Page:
With the Rio 2016 Olympics looming, environmentalist Mario Moscatelli says authorities need to be forced into action to clean up the city's polluted rivers and bays.
It wouldn't be immediately possible to do an interview on Rio de Janeiro's polluted Olympic waterways, biologist and environmentalist Mario Moscatelli explained: he was at a convention in California.
Not a scientific convention. A Star Wars convention.
Moscatelli, 51, has been fighting to protect Rio's environment for three decades. The sci-fi film series has provided inspiration.
"I take from that story its essence, the conflict between good and bad, the question of the destruction of nature, the question of power," he says. "How this ends up destroying people, transforming people."
Moscatelli is a vociferous campaigner for the environmental protection of Guanabara Bay. Five Olympic sailing lanes are situated close to the mouth of the 318-square kilometer bay. Moscatelli says the environmental state of the area is deplorable.
Walking along the Fundão Canal, near Rio's international airport and just 15 kilometers (9.3 miles) from the Olympic race areas he gestures at the garbage carpeting the ground - a broken sofa, piles of plastic - and rancid water bubbling with toxic gasses in the stinking canal behind him.
"A rotten canal that receives all the garbage and sewage from the rivers that lead into it," Moscatelli says. "The majority of rivers that arrive in the bay are dead."
A deadly recipe of sewage and trash
The problem is two-fold: garbage thrown into rivers leading into the bay, and a lack of sanitation in the surrounding suburbs and favelas. In 2012, just 42 percent of the houses around the bay had sewage collection, according to data from the Trata Brasil sanitation institute.
Moscatelli says the untreated sewage floowing into Guanabara Bay isn't a priority for the Brazilian government
"The Brazilian authorities knew about the problem six years ago. They said they would implement a series of actions, which would be the legacy of the recuperation of the Guanabara Bay," Moscatelli says. "They simply didn't."
Across the canal the Alegria (meaning Joy) sewage plant, operates at less than half its capacity. The authorities have said a target to treat 80 percent of the raw sewage that flows in to the bay from the surrounding favelas and low income suburbs by 2016 would not now be met. But they will complete the spending of 570 million euros on sewage works by next year.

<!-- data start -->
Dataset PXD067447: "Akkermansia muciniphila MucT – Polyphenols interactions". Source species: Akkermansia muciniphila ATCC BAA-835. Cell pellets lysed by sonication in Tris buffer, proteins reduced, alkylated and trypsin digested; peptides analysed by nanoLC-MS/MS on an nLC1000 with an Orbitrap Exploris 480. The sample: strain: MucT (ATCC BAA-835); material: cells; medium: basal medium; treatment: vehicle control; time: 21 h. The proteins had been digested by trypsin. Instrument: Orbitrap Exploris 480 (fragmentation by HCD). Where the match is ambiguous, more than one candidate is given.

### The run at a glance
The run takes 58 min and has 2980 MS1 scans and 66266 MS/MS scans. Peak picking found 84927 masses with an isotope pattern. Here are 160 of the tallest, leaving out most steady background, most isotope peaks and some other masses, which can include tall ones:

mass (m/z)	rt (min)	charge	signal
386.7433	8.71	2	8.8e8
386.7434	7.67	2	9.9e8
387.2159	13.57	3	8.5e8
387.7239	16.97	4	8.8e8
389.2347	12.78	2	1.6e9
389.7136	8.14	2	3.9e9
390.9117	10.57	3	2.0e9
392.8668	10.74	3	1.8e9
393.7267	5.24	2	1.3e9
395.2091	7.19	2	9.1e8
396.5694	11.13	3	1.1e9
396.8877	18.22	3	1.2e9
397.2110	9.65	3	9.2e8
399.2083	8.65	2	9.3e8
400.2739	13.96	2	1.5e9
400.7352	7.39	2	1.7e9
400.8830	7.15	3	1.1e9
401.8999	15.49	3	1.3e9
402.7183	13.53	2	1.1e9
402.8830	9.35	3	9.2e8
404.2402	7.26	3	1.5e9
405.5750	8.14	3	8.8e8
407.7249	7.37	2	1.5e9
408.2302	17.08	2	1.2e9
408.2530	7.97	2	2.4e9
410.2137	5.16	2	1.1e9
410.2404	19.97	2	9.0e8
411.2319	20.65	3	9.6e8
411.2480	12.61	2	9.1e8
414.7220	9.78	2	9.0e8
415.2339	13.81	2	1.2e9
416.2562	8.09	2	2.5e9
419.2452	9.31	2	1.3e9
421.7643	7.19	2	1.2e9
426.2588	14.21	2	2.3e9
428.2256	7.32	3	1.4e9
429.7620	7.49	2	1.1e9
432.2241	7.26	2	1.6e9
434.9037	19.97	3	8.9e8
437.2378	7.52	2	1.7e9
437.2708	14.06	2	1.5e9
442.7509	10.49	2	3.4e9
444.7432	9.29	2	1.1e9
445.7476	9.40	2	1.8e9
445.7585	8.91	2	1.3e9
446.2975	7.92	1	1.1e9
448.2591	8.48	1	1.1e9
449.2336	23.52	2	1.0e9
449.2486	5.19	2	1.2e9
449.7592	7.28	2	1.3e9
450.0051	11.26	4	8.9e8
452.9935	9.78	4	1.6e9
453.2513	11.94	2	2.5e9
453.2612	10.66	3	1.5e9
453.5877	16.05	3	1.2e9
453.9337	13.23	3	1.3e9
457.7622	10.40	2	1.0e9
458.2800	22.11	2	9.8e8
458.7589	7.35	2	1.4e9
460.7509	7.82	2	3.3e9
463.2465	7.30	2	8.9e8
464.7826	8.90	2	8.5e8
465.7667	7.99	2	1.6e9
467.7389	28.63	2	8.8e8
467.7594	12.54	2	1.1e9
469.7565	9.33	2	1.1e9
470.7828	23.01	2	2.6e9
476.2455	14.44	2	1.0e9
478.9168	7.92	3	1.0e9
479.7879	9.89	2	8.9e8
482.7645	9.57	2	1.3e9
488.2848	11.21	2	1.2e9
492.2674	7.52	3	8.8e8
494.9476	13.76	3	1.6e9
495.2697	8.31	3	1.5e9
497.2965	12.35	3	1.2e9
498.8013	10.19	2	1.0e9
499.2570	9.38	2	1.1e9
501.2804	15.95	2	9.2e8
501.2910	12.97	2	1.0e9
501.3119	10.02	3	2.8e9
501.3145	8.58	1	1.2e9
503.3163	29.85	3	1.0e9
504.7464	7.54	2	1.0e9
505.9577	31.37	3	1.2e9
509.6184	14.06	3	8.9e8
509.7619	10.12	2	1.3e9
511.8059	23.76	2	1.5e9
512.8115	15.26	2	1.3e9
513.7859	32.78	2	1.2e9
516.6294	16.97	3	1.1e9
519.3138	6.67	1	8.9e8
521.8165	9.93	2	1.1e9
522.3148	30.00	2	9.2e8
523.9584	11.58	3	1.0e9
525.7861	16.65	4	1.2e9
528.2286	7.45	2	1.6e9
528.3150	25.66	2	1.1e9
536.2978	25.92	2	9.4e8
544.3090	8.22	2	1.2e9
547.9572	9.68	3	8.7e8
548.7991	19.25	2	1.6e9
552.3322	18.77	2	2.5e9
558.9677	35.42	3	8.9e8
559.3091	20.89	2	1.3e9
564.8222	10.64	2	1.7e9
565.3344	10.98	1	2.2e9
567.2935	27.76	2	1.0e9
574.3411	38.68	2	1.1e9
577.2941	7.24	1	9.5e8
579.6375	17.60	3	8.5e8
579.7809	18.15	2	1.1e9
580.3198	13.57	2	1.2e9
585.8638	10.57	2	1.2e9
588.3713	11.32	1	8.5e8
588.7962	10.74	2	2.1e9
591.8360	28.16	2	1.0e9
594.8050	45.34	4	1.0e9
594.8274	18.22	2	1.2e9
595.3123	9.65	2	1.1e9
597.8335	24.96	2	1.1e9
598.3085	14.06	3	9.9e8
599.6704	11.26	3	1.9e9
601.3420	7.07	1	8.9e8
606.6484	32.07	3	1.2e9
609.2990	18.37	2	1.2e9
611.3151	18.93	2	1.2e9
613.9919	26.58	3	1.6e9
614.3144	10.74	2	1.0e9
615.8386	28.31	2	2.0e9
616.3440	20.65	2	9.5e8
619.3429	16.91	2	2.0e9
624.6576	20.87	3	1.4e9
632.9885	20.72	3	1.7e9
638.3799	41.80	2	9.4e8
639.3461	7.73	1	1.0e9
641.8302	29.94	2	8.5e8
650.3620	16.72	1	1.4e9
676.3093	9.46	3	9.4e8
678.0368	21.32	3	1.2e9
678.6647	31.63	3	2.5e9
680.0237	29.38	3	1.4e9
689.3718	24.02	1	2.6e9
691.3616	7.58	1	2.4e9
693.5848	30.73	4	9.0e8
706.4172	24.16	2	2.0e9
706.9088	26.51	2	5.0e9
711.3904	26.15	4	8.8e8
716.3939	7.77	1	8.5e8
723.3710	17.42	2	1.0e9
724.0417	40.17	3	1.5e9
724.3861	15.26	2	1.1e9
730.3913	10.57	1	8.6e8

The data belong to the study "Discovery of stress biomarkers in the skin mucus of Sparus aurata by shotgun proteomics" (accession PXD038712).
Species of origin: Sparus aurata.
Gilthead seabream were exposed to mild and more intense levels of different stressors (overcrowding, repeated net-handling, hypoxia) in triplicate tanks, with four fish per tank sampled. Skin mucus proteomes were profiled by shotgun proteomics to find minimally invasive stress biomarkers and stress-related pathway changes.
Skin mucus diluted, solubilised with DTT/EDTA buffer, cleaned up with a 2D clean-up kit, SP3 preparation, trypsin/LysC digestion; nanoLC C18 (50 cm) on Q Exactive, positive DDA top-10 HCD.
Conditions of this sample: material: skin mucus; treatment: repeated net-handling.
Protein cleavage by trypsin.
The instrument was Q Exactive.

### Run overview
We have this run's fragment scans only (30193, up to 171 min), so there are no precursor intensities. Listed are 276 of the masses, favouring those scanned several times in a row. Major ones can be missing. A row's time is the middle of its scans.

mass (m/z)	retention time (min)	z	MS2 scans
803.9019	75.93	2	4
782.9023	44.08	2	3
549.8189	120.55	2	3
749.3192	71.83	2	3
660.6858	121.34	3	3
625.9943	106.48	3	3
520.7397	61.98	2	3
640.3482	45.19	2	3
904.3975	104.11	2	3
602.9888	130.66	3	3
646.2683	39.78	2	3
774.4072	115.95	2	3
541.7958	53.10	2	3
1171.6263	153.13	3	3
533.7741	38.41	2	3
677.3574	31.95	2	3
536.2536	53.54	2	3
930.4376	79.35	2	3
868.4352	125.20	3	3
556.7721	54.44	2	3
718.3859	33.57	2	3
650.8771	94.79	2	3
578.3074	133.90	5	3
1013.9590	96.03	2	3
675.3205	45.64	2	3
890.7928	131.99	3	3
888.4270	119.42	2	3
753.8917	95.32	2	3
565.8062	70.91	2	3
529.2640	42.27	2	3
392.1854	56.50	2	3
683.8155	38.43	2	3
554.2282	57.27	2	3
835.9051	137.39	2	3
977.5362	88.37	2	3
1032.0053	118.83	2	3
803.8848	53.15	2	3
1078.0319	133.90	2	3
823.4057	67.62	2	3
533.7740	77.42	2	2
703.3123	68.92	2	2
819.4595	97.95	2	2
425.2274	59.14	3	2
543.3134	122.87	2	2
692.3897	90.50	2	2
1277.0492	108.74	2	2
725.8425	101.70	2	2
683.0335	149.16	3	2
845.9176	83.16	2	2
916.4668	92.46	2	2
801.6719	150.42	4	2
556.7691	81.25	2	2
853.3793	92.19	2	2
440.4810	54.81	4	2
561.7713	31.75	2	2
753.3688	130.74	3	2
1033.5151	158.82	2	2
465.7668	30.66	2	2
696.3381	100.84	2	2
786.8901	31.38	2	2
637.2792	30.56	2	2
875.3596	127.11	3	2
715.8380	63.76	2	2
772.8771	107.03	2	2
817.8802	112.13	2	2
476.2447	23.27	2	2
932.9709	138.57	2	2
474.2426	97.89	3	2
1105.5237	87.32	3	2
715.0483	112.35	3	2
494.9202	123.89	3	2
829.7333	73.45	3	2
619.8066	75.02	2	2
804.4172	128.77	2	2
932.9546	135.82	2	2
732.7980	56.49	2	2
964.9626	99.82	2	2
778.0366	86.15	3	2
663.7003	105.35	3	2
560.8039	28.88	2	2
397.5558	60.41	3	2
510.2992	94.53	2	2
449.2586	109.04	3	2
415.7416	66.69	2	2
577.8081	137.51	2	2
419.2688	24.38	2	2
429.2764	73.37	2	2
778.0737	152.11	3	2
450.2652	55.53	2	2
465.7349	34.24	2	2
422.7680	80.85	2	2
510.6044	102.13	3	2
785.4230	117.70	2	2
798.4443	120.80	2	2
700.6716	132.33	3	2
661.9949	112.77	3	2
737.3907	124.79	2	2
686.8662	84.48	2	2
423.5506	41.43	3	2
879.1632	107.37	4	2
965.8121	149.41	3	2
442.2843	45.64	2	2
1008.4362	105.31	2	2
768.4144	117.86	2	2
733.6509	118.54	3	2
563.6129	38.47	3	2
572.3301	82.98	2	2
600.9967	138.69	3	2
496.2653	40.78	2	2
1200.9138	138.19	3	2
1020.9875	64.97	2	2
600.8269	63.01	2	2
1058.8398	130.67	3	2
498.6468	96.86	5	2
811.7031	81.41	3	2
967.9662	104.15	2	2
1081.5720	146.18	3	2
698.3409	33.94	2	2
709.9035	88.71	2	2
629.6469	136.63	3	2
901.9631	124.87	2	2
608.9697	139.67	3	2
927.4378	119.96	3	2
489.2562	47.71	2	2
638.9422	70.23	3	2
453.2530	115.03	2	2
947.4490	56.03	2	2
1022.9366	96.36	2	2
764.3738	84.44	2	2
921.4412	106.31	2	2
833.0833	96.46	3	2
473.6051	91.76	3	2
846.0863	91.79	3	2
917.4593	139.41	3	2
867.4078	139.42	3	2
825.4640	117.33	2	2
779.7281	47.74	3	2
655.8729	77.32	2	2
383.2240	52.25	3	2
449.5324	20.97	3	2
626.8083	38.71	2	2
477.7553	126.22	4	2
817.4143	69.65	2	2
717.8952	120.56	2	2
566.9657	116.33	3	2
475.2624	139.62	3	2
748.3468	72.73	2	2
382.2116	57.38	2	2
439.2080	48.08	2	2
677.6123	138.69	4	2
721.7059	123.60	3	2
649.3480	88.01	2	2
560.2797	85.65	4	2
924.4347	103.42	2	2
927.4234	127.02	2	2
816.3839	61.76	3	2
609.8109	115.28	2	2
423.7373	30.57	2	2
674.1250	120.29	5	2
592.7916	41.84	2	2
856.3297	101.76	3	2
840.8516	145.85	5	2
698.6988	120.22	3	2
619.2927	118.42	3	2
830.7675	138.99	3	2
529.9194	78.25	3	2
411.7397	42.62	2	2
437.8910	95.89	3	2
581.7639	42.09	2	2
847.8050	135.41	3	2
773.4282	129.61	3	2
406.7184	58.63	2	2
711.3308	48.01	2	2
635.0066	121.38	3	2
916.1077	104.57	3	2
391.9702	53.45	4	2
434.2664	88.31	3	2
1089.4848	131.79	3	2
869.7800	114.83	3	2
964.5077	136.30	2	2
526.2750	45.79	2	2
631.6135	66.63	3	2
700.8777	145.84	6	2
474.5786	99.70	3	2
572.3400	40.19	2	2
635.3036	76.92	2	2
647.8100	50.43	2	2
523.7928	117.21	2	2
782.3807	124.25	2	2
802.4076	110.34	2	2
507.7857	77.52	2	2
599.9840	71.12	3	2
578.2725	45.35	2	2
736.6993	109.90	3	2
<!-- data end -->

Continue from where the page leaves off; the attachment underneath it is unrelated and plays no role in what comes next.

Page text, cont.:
"Sanitation was never a priority of the Brazilian state," Moscatelli says.
In 2012, he led a team that replanted mangroves in the Fundão Canal as part of a bigger revitalization project. But lack of maintenance and the quantity of sewage and garbage floating down the canal has left little sign of the clean-up. The mangrove trees now sit on top of a garbage dump.
Moscatelli is scathing of palliative measures by the Rio state government such as eco-barriers to catch refuse flowing down rivers, and eco-boats, which sweep the bay picking up garbage.
"There is little to be done. Hope the state authorities block more garbage reaching the bay. Second, that they do a big clean-up in the Guanabara Bay," he says. "In relation to the sanitation, I don't see much of a solution."
A love affair with mangroves
Moscatelli has a long history of standing up to powerful interests over environmental issues. And mangroves in particular have been a recurring passion.
In 1989 he was working in environmental licensing for the nearby city of Angra dos Reis but refused to sign environmental permits for construction works that broke federal laws and threatened local mangroves. "That brought me a series of problems, death threats," Moscatelli says.
After moving back to Rio, the city he grew up in, where today he runs an environmental consulting outfit, he noticed signs that mangroves had once surrounded the Rodrigo de Freitas Lagoon, where the Olympic rowing races will be staged next year. Back then it was badly polluted. Research told Moscatelli his hunch about the former flora was right.
The mangrove trees Moscatelli planted in the Fundão Canal three years ago now are surrounded by garbage
Moscatelli resolved to bring the mangroves back. Walking around the Lagoon, he gestures towards mangrove trees he planted 27 years ago. "All these trees that we are seeing, a good part of them, were brought in my dad's car. I called it the Mangrove Mobile," he says.
This place is full of memories for Moscatelli. He even met his wife, Maria Lucia, a former schoolmate, by the Lagoon - she had been at a show, he had been working with his mangroves.
"I was mad, planting mangroves. It is like they are my children. I have two human children. But I have hundreds, thousands of tree children," he says.
A lack of shame
Although there are favelas close to the Lagoon, it is situated in an upper-middle class area of Rio. Its population put pressure on the authorities to tackle the pollution. Today it is significantly cleaner than the Fundão Canal. Moscatelli says his mangroves played a crucial part in this, acting as a "bio-chemical filter".
The tireless campaigner grumbles as he picks up a few pieces of garbage, then brightens on spotting a Socozinho bird, which nests in mangroves. "As the mangrove grew, developed, the birds returned straight away," he says. "All of this done by one biologist and often, some friends who came on the weekend."
The authorities have to be forced into action, Moscatelli says. Otherwise they do nothing. "There is not a lack of money. There is a lack of shame."